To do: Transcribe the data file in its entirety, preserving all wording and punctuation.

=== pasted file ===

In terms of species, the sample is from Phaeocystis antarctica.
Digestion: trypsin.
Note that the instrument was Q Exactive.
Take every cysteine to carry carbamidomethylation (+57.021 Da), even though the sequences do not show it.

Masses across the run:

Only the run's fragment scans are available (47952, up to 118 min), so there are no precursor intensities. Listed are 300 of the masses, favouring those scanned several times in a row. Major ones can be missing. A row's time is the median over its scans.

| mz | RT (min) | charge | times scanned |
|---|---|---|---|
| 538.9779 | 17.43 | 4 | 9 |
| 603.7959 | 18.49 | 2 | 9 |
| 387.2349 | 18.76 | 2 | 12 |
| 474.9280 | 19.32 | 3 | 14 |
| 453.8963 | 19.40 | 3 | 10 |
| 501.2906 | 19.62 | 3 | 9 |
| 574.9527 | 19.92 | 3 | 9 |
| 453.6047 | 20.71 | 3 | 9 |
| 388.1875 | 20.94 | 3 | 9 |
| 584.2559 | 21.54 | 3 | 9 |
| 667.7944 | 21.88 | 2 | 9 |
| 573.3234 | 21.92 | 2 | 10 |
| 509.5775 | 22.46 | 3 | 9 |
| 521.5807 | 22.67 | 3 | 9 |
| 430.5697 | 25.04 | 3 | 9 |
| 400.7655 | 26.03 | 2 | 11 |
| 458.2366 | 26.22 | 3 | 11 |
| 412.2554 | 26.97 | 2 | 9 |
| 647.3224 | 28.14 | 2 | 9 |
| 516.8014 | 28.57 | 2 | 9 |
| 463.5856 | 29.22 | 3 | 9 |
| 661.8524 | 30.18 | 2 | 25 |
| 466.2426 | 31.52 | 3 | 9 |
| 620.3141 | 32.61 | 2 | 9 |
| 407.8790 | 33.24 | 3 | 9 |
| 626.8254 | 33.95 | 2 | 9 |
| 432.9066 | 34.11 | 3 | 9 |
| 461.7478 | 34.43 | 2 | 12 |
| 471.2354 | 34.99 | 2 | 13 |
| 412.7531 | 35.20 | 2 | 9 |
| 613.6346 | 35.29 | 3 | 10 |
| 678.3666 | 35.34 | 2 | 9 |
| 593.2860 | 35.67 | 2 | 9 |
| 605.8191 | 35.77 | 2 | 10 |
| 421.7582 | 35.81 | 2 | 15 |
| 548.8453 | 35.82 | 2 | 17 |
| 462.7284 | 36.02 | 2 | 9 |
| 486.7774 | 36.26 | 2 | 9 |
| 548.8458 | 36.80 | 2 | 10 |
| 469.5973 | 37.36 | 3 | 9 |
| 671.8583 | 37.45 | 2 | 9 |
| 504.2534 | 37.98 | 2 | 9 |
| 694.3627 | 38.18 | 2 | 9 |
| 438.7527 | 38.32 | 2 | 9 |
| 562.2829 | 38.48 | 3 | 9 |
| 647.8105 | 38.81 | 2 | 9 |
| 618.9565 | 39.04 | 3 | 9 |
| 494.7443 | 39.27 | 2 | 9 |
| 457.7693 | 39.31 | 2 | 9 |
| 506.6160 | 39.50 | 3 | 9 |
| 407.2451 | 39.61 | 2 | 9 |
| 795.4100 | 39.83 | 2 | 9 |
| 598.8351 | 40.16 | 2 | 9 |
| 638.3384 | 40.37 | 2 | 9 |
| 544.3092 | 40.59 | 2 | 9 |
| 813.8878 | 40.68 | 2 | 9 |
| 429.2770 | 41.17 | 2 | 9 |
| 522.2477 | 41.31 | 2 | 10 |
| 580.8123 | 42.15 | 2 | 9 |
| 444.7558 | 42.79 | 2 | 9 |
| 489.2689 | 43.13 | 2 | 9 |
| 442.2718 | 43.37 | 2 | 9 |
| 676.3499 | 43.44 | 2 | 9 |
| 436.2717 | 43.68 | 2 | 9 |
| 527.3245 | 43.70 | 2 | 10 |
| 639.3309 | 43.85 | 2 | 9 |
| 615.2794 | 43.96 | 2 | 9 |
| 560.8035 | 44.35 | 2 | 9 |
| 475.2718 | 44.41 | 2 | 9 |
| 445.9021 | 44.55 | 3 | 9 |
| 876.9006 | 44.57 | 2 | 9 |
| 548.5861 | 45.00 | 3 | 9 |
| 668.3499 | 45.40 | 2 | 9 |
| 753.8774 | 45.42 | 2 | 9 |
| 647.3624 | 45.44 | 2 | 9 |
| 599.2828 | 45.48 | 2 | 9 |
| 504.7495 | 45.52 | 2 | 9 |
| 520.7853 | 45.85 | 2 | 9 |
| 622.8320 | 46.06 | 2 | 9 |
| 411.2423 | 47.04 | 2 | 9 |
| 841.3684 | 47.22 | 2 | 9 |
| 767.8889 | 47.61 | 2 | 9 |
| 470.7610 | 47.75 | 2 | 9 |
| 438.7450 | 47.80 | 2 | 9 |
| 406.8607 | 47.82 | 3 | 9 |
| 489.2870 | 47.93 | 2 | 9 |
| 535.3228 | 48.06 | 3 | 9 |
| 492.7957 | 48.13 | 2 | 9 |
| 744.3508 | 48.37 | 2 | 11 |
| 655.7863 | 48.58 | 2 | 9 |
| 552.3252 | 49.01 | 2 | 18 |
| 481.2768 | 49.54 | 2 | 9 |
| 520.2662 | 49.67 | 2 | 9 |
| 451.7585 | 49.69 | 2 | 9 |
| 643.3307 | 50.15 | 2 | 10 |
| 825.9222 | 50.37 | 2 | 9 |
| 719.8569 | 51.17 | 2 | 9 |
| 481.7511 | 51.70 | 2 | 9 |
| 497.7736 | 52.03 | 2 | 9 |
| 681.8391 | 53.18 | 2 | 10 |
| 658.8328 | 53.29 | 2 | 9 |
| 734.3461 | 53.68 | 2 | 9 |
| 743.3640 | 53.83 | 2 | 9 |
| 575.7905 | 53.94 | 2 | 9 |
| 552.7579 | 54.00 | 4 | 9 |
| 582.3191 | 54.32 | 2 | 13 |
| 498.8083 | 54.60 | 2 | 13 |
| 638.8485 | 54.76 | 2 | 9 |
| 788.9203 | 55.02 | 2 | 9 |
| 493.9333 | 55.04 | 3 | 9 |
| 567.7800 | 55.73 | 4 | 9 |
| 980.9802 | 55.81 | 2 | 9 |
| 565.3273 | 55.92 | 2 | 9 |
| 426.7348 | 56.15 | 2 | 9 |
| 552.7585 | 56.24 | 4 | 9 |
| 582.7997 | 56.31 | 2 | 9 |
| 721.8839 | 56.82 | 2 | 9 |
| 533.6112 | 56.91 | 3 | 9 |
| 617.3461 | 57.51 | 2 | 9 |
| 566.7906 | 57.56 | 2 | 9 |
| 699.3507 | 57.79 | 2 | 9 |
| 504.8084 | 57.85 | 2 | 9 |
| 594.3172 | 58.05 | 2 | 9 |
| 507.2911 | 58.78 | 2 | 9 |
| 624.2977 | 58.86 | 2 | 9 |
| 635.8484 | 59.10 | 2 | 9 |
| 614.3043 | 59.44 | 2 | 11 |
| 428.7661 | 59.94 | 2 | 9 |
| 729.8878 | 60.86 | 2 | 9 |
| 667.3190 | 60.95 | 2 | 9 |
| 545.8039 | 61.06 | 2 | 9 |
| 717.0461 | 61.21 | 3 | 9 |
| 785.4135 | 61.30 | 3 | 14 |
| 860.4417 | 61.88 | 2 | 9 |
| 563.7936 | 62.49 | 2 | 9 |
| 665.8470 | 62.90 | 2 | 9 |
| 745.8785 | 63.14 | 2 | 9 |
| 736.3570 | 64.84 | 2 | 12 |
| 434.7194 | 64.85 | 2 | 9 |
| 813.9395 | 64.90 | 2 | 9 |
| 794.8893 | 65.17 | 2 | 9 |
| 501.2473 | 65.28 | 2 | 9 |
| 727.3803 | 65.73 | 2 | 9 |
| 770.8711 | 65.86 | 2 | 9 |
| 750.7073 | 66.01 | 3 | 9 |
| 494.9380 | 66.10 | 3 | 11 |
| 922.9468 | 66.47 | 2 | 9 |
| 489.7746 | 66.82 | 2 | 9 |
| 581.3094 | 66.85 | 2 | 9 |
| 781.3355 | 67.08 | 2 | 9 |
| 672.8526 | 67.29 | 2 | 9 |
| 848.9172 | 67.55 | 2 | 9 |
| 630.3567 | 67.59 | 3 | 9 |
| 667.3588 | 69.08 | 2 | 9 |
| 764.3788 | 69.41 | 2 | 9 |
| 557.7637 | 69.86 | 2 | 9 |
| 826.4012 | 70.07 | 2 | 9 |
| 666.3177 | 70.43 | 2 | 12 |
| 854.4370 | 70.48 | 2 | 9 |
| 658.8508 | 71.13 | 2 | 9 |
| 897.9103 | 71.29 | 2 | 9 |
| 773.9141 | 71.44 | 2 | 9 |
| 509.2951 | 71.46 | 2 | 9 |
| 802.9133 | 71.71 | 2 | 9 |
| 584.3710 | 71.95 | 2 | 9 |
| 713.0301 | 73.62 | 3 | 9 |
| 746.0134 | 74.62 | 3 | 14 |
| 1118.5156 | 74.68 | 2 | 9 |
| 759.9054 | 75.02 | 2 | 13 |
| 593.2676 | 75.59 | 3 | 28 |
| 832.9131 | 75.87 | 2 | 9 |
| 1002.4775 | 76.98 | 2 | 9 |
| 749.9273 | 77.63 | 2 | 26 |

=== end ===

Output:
In terms of species, the sample is from Phaeocystis antarctica.
Digestion: trypsin.
Note that the instrument was Q Exactive.
Take every cysteine to carry carbamidomethylation (+57.021 Da), even though the sequences do not show it.

Masses across the run:

Only the run's fragment scans are available (47952, up to 118 min), so there are no precursor intensities. Listed are 300 of the masses, favouring those scanned several times in a row. Major ones can be missing. A row's time is the median over its scans.

| mz | RT (min) | charge | times scanned |
|---|---|---|---|
| 538.9779 | 17.43 | 4 | 9 |
| 603.7959 | 18.49 | 2 | 9 |
| 387.2349 | 18.76 | 2 | 12 |
| 474.9280 | 19.32 | 3 | 14 |
| 453.8963 | 19.40 | 3 | 10 |
| 501.2906 | 19.62 | 3 | 9 |
| 574.9527 | 19.92 | 3 | 9 |
| 453.6047 | 20.71 | 3 | 9 |
| 388.1875 | 20.94 | 3 | 9 |
| 584.2559 | 21.54 | 3 | 9 |
| 667.7944 | 21.88 | 2 | 9 |
| 573.3234 | 21.92 | 2 | 10 |
| 509.5775 | 22.46 | 3 | 9 |
| 521.5807 | 22.67 | 3 | 9 |
| 430.5697 | 25.04 | 3 | 9 |
| 400.7655 | 26.03 | 2 | 11 |
| 458.2366 | 26.22 | 3 | 11 |
| 412.2554 | 26.97 | 2 | 9 |
| 647.3224 | 28.14 | 2 | 9 |
| 516.8014 | 28.57 | 2 | 9 |
| 463.5856 | 29.22 | 3 | 9 |
| 661.8524 | 30.18 | 2 | 25 |
| 466.2426 | 31.52 | 3 | 9 |
| 620.3141 | 32.61 | 2 | 9 |
| 407.8790 | 33.24 | 3 | 9 |
| 626.8254 | 33.95 | 2 | 9 |
| 432.9066 | 34.11 | 3 | 9 |
| 461.7478 | 34.43 | 2 | 12 |
| 471.2354 | 34.99 | 2 | 13 |
| 412.7531 | 35.20 | 2 | 9 |
| 613.6346 | 35.29 | 3 | 10 |
| 678.3666 | 35.34 | 2 | 9 |
| 593.2860 | 35.67 | 2 | 9 |
| 605.8191 | 35.77 | 2 | 10 |
| 421.7582 | 35.81 | 2 | 15 |
| 548.8453 | 35.82 | 2 | 17 |
| 462.7284 | 36.02 | 2 | 9 |
| 486.7774 | 36.26 | 2 | 9 |
| 548.8458 | 36.80 | 2 | 10 |
| 469.5973 | 37.36 | 3 | 9 |
| 671.8583 | 37.45 | 2 | 9 |
| 504.2534 | 37.98 | 2 | 9 |
| 694.3627 | 38.18 | 2 | 9 |
| 438.7527 | 38.32 | 2 | 9 |
| 562.2829 | 38.48 | 3 | 9 |
| 647.8105 | 38.81 | 2 | 9 |
| 618.9565 | 39.04 | 3 | 9 |
| 494.7443 | 39.27 | 2 | 9 |
| 457.7693 | 39.31 | 2 | 9 |
| 506.6160 | 39.50 | 3 | 9 |
| 407.2451 | 39.61 | 2 | 9 |
| 795.4100 | 39.83 | 2 | 9 |
| 598.8351 | 40.16 | 2 | 9 |
| 638.3384 | 40.37 | 2 | 9 |
| 544.3092 | 40.59 | 2 | 9 |
| 813.8878 | 40.68 | 2 | 9 |
| 429.2770 | 41.17 | 2 | 9 |
| 522.2477 | 41.31 | 2 | 10 |
| 580.8123 | 42.15 | 2 | 9 |
| 444.7558 | 42.79 | 2 | 9 |
| 489.2689 | 43.13 | 2 | 9 |
| 442.2718 | 43.37 | 2 | 9 |
| 676.3499 | 43.44 | 2 | 9 |
| 436.2717 | 43.68 | 2 | 9 |
| 527.3245 | 43.70 | 2 | 10 |
| 639.3309 | 43.85 | 2 | 9 |
| 615.2794 | 43.96 | 2 | 9 |
| 560.8035 | 44.35 | 2 | 9 |
| 475.2718 | 44.41 | 2 | 9 |
| 445.9021 | 44.55 | 3 | 9 |
| 876.9006 | 44.57 | 2 | 9 |
| 548.5861 | 45.00 | 3 | 9 |
| 668.3499 | 45.40 | 2 | 9 |
| 753.8774 | 45.42 | 2 | 9 |
| 647.3624 | 45.44 | 2 | 9 |
| 599.2828 | 45.48 | 2 | 9 |
| 504.7495 | 45.52 | 2 | 9 |
| 520.7853 | 45.85 | 2 | 9 |
| 622.8320 | 46.06 | 2 | 9 |
| 411.2423 | 47.04 | 2 | 9 |
| 841.3684 | 47.22 | 2 | 9 |
| 767.8889 | 47.61 | 2 | 9 |
| 470.7610 | 47.75 | 2 | 9 |
| 438.7450 | 47.80 | 2 | 9 |
| 406.8607 | 47.82 | 3 | 9 |
| 489.2870 | 47.93 | 2 | 9 |
| 535.3228 | 48.06 | 3 | 9 |
| 492.7957 | 48.13 | 2 | 9 |
| 744.3508 | 48.37 | 2 | 11 |
| 655.7863 | 48.58 | 2 | 9 |
| 552.3252 | 49.01 | 2 | 18 |
| 481.2768 | 49.54 | 2 | 9 |
| 520.2662 | 49.67 | 2 | 9 |
| 451.7585 | 49.69 | 2 | 9 |
| 643.3307 | 50.15 | 2 | 10 |
| 825.9222 | 50.37 | 2 | 9 |
| 719.8569 | 51.17 | 2 | 9 |
| 481.7511 | 51.70 | 2 | 9 |
| 497.7736 | 52.03 | 2 | 9 |
| 681.8391 | 53.18 | 2 | 10 |
| 658.8328 | 53.29 | 2 | 9 |
| 734.3461 | 53.68 | 2 | 9 |
| 743.3640 | 53.83 | 2 | 9 |
| 575.7905 | 53.94 | 2 | 9 |
| 552.7579 | 54.00 | 4 | 9 |
| 582.3191 | 54.32 | 2 | 13 |
| 498.8083 | 54.60 | 2 | 13 |
| 638.8485 | 54.76 | 2 | 9 |
| 788.9203 | 55.02 | 2 | 9 |
| 493.9333 | 55.04 | 3 | 9 |
| 567.7800 | 55.73 | 4 | 9 |
| 980.9802 | 55.81 | 2 | 9 |
| 565.3273 | 55.92 | 2 | 9 |
| 426.7348 | 56.15 | 2 | 9 |
| 552.7585 | 56.24 | 4 | 9 |
| 582.7997 | 56.31 | 2 | 9 |
| 721.8839 | 56.82 | 2 | 9 |
| 533.6112 | 56.91 | 3 | 9 |
| 617.3461 | 57.51 | 2 | 9 |
| 566.7906 | 57.56 | 2 | 9 |
| 699.3507 | 57.79 | 2 | 9 |
| 504.8084 | 57.85 | 2 | 9 |
| 594.3172 | 58.05 | 2 | 9 |
| 507.2911 | 58.78 | 2 | 9 |
| 624.2977 | 58.86 | 2 | 9 |
| 635.8484 | 59.10 | 2 | 9 |
| 614.3043 | 59.44 | 2 | 11 |
| 428.7661 | 59.94 | 2 | 9 |
| 729.8878 | 60.86 | 2 | 9 |
| 667.3190 | 60.95 | 2 | 9 |
| 545.8039 | 61.06 | 2 | 9 |
| 717.0461 | 61.21 | 3 | 9 |
| 785.4135 | 61.30 | 3 | 14 |
| 860.4417 | 61.88 | 2 | 9 |
| 563.7936 | 62.49 | 2 | 9 |
| 665.8470 | 62.90 | 2 | 9 |
| 745.8785 | 63.14 | 2 | 9 |
| 736.3570 | 64.84 | 2 | 12 |
| 434.7194 | 64.85 | 2 | 9 |
| 813.9395 | 64.90 | 2 | 9 |
| 794.8893 | 65.17 | 2 | 9 |
| 501.2473 | 65.28 | 2 | 9 |
| 727.3803 | 65.73 | 2 | 9 |
| 770.8711 | 65.86 | 2 | 9 |
| 750.7073 | 66.01 | 3 | 9 |
| 494.9380 | 66.10 | 3 | 11 |
| 922.9468 | 66.47 | 2 | 9 |
| 489.7746 | 66.82 | 2 | 9 |
| 581.3094 | 66.85 | 2 | 9 |
| 781.3355 | 67.08 | 2 | 9 |
| 672.8526 | 67.29 | 2 | 9 |
| 848.9172 | 67.55 | 2 | 9 |
| 630.3567 | 67.59 | 3 | 9 |
| 667.3588 | 69.08 | 2 | 9 |
| 764.3788 | 69.41 | 2 | 9 |
| 557.7637 | 69.86 | 2 | 9 |
| 826.4012 | 70.07 | 2 | 9 |
| 666.3177 | 70.43 | 2 | 12 |
| 854.4370 | 70.48 | 2 | 9 |
| 658.8508 | 71.13 | 2 | 9 |
| 897.9103 | 71.29 | 2 | 9 |
| 773.9141 | 71.44 | 2 | 9 |
| 509.2951 | 71.46 | 2 | 9 |
| 802.9133 | 71.71 | 2 | 9 |
| 584.3710 | 71.95 | 2 | 9 |
| 713.0301 | 73.62 | 3 | 9 |
| 746.0134 | 74.62 | 3 | 14 |
| 1118.5156 | 74.68 | 2 | 9 |
| 759.9054 | 75.02 | 2 | 13 |
| 593.2676 | 75.59 | 3 | 28 |
| 832.9131 | 75.87 | 2 | 9 |
| 1002.4775 | 76.98 | 2 | 9 |
| 749.9273 | 77.63 | 2 | 26 |